Paige Dawson has lost everything. Her daughter was murdered 10 years ago and her husband took his own life a few months past. She’s been in an alcohol and pill-fueled haze for years as the loss of her family torments her. One day she stumbles across a gun that she didn’t know her husband owned and tumbles down a path to finding the truth.
So, this is a tough one to review. I liked the book for MOST of it, but what I didn’t like, I hated. Let me explain. The story quickly dives into Paige’s daily life as she struggles to cope with her losses. This is a heartbreaking story of grief and loss and what happens when we have nothing left. Once the story turns into things-are-not-what-they-seem territory, I was firmly along for the ride. I wanted something good for this woman, some truth or closure for her. The problem is that when you find out that truth, it’s a freaking slap in the face of story-telling. I feel as though Jack Jordan sat at his desk and thought, “What’s the most awful thing I can come up with that will truly horrify my readers” and went with that. I think he stopped serving the story, and his characters, and went balls-out for shock value. I was disgusted, and not because I can’t handle an uncomfortable story line, but because it served no purpose other than to be disgusting. It’s a shame really, the book has so much potential that was sadly squandered.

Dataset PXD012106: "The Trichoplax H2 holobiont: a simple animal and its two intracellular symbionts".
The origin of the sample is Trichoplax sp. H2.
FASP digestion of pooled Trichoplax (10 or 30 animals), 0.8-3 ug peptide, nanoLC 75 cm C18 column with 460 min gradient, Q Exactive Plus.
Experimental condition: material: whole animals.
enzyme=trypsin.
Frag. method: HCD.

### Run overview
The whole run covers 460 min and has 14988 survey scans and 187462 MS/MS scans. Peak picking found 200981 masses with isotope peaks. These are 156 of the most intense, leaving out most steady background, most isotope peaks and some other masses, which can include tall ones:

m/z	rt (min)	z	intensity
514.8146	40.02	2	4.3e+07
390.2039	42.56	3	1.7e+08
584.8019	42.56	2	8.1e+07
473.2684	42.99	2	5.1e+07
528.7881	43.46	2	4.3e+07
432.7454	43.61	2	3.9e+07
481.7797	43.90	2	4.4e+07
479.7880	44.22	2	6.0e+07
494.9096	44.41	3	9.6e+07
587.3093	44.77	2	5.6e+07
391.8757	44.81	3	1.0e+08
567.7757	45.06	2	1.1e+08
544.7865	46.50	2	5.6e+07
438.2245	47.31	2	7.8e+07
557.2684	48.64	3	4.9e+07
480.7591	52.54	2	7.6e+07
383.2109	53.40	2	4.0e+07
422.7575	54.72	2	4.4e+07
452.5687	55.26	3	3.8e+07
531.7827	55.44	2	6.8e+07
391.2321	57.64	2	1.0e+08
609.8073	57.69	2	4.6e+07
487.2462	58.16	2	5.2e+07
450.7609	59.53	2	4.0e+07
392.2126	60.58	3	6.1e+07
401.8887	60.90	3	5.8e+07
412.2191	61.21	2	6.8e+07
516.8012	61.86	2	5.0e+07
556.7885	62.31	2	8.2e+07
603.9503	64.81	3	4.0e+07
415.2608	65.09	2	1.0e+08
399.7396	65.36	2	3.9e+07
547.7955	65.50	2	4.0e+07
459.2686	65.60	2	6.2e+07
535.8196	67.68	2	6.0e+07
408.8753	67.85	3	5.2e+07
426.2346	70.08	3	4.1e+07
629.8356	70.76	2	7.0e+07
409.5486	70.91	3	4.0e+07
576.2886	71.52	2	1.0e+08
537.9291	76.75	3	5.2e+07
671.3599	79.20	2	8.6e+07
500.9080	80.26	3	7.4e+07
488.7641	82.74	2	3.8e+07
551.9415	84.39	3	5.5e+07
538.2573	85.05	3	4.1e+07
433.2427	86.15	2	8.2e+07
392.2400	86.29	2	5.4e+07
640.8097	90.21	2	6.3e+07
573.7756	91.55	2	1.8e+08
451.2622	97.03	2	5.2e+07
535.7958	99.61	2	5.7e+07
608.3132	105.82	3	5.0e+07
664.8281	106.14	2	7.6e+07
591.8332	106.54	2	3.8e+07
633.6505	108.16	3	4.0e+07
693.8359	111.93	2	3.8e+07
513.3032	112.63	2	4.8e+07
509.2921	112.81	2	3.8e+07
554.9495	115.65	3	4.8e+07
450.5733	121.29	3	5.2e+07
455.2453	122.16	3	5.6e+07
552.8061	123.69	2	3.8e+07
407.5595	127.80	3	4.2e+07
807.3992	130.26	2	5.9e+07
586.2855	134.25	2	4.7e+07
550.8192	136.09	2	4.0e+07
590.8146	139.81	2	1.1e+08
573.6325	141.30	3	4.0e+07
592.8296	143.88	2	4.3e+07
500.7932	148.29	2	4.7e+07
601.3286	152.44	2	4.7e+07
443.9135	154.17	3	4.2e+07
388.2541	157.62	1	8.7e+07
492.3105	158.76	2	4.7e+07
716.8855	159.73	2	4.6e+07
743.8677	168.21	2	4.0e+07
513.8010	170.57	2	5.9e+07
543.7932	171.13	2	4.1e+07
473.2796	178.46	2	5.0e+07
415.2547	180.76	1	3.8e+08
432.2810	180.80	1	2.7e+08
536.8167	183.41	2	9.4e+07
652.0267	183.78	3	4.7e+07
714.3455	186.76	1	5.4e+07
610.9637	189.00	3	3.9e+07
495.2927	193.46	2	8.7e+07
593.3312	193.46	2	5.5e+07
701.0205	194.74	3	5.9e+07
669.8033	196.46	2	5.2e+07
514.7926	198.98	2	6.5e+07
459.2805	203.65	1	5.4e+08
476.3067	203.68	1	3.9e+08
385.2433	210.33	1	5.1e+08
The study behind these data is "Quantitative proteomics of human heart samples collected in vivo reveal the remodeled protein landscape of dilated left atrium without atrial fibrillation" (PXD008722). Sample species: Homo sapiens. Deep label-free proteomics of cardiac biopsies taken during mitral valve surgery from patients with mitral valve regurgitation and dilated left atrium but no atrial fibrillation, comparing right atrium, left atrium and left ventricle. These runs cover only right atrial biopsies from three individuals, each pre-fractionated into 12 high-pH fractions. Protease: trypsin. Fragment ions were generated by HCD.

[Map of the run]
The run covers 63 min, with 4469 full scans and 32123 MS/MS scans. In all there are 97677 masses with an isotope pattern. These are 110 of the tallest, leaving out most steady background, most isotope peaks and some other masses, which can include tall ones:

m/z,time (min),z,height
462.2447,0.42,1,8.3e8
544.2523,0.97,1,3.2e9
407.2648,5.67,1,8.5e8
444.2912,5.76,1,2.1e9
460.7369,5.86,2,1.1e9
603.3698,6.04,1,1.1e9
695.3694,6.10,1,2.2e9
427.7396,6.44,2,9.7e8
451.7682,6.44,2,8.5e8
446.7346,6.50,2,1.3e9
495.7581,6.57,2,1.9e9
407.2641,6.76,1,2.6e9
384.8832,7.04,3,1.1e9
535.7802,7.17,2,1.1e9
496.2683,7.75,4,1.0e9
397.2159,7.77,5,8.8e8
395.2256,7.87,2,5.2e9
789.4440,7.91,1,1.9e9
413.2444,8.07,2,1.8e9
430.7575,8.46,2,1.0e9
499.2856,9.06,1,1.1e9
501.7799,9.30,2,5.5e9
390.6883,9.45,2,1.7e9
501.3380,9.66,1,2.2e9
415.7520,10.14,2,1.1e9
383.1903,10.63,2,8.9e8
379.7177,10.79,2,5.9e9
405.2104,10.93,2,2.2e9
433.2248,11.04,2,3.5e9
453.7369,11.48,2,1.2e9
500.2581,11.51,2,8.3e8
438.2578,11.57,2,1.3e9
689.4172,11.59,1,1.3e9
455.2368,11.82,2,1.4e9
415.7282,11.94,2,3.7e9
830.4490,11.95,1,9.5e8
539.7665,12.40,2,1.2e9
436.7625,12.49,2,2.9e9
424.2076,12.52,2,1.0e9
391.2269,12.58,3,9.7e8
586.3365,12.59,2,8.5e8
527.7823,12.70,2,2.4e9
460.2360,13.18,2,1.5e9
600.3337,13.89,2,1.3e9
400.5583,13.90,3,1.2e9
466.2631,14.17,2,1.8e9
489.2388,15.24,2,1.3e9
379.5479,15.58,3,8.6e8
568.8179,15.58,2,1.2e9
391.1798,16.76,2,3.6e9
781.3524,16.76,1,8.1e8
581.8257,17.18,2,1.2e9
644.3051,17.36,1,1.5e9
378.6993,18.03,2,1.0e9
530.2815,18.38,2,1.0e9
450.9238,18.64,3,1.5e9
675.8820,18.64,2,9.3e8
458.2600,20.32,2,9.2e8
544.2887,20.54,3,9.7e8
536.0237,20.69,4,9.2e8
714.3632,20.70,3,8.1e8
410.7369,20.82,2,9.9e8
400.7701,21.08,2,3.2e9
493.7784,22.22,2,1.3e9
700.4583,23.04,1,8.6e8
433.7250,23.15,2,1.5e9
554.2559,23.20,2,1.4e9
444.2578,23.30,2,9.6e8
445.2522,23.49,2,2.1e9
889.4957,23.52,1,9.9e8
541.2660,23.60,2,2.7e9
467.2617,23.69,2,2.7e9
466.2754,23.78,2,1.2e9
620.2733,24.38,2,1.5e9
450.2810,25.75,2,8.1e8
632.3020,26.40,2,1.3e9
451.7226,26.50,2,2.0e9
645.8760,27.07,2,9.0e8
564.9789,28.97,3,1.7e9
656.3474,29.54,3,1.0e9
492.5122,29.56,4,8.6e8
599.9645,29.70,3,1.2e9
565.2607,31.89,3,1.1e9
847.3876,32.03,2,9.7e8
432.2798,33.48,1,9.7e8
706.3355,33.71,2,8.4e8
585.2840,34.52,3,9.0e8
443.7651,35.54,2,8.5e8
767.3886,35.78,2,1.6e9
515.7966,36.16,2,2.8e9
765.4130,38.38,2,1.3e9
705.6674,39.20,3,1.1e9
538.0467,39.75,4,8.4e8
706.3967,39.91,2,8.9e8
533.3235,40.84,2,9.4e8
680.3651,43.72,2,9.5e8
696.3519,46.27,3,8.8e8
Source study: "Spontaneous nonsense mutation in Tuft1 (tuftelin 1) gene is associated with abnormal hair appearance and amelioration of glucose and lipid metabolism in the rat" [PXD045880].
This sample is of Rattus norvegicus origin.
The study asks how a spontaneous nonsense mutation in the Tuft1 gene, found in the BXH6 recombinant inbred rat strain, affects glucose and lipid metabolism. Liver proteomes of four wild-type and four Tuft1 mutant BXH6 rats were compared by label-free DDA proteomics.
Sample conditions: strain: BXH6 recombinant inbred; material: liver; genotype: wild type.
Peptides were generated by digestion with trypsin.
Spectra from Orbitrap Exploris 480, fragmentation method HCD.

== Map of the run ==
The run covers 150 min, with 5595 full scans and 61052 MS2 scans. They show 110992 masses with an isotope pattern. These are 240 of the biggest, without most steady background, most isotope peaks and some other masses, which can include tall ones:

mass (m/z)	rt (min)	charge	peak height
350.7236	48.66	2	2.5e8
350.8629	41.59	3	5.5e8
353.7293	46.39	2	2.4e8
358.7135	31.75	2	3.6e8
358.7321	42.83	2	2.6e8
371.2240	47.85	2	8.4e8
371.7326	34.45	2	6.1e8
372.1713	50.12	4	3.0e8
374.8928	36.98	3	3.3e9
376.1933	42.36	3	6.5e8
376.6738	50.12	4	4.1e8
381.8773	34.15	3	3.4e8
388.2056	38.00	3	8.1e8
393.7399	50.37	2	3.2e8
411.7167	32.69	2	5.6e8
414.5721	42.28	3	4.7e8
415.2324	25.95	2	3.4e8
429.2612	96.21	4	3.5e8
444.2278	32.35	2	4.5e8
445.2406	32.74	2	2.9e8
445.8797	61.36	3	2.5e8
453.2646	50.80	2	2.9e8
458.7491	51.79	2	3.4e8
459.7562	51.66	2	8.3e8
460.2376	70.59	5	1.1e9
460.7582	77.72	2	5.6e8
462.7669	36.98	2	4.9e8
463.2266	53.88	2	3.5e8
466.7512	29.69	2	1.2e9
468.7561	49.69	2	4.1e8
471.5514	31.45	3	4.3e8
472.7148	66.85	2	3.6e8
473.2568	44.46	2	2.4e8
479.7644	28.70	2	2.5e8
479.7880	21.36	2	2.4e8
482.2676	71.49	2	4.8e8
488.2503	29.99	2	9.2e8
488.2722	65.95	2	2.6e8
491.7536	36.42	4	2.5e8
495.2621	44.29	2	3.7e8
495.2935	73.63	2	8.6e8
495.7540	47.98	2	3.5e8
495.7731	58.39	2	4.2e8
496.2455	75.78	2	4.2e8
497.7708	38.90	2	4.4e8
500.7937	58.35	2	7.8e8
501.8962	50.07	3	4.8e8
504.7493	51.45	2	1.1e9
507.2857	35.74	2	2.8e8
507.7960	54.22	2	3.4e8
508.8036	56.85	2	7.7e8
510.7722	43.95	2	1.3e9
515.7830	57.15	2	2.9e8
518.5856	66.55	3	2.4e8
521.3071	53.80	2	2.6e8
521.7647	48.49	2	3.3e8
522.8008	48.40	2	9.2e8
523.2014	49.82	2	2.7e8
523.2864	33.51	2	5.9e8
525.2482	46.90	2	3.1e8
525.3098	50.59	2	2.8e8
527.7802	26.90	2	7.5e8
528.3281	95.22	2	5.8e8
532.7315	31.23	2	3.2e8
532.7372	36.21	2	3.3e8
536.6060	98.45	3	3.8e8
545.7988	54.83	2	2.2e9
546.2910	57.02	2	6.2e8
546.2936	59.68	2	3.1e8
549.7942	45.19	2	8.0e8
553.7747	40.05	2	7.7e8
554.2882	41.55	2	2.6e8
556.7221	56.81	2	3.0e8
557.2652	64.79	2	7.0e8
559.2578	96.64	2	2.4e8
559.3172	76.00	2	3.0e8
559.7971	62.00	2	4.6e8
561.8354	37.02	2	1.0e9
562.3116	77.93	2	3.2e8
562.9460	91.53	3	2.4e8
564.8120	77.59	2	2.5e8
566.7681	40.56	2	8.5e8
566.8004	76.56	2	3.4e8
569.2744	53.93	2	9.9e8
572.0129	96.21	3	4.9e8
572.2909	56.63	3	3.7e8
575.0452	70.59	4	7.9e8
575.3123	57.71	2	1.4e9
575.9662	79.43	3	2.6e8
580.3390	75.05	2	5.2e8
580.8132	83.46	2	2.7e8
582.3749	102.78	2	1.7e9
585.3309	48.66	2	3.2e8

Well-developed character that feels very real
Engaging story, up until it wasn’t
I’m sorry, but a bedroom won’t hold a persons scent for 10 years
Jordan doesn’t seem to understand how memory repression works
Story takes a plunge off the deep end and drowns
Climactic scene felt like it took place in a bad horror movie
“For the first few seconds after she woke, Paige Dawson lived in a world where her husband Ryan was snoring lightly beside her, and her daughter Chloe was sleeping peacefully in the next room. When reality slowly trickled in, she instantly wanted to return to sleep – to forget they were dead – to stop the tears from rolling down her cheeks.”
I received a copy of this book from NetGalley in exchange for my unbiased review.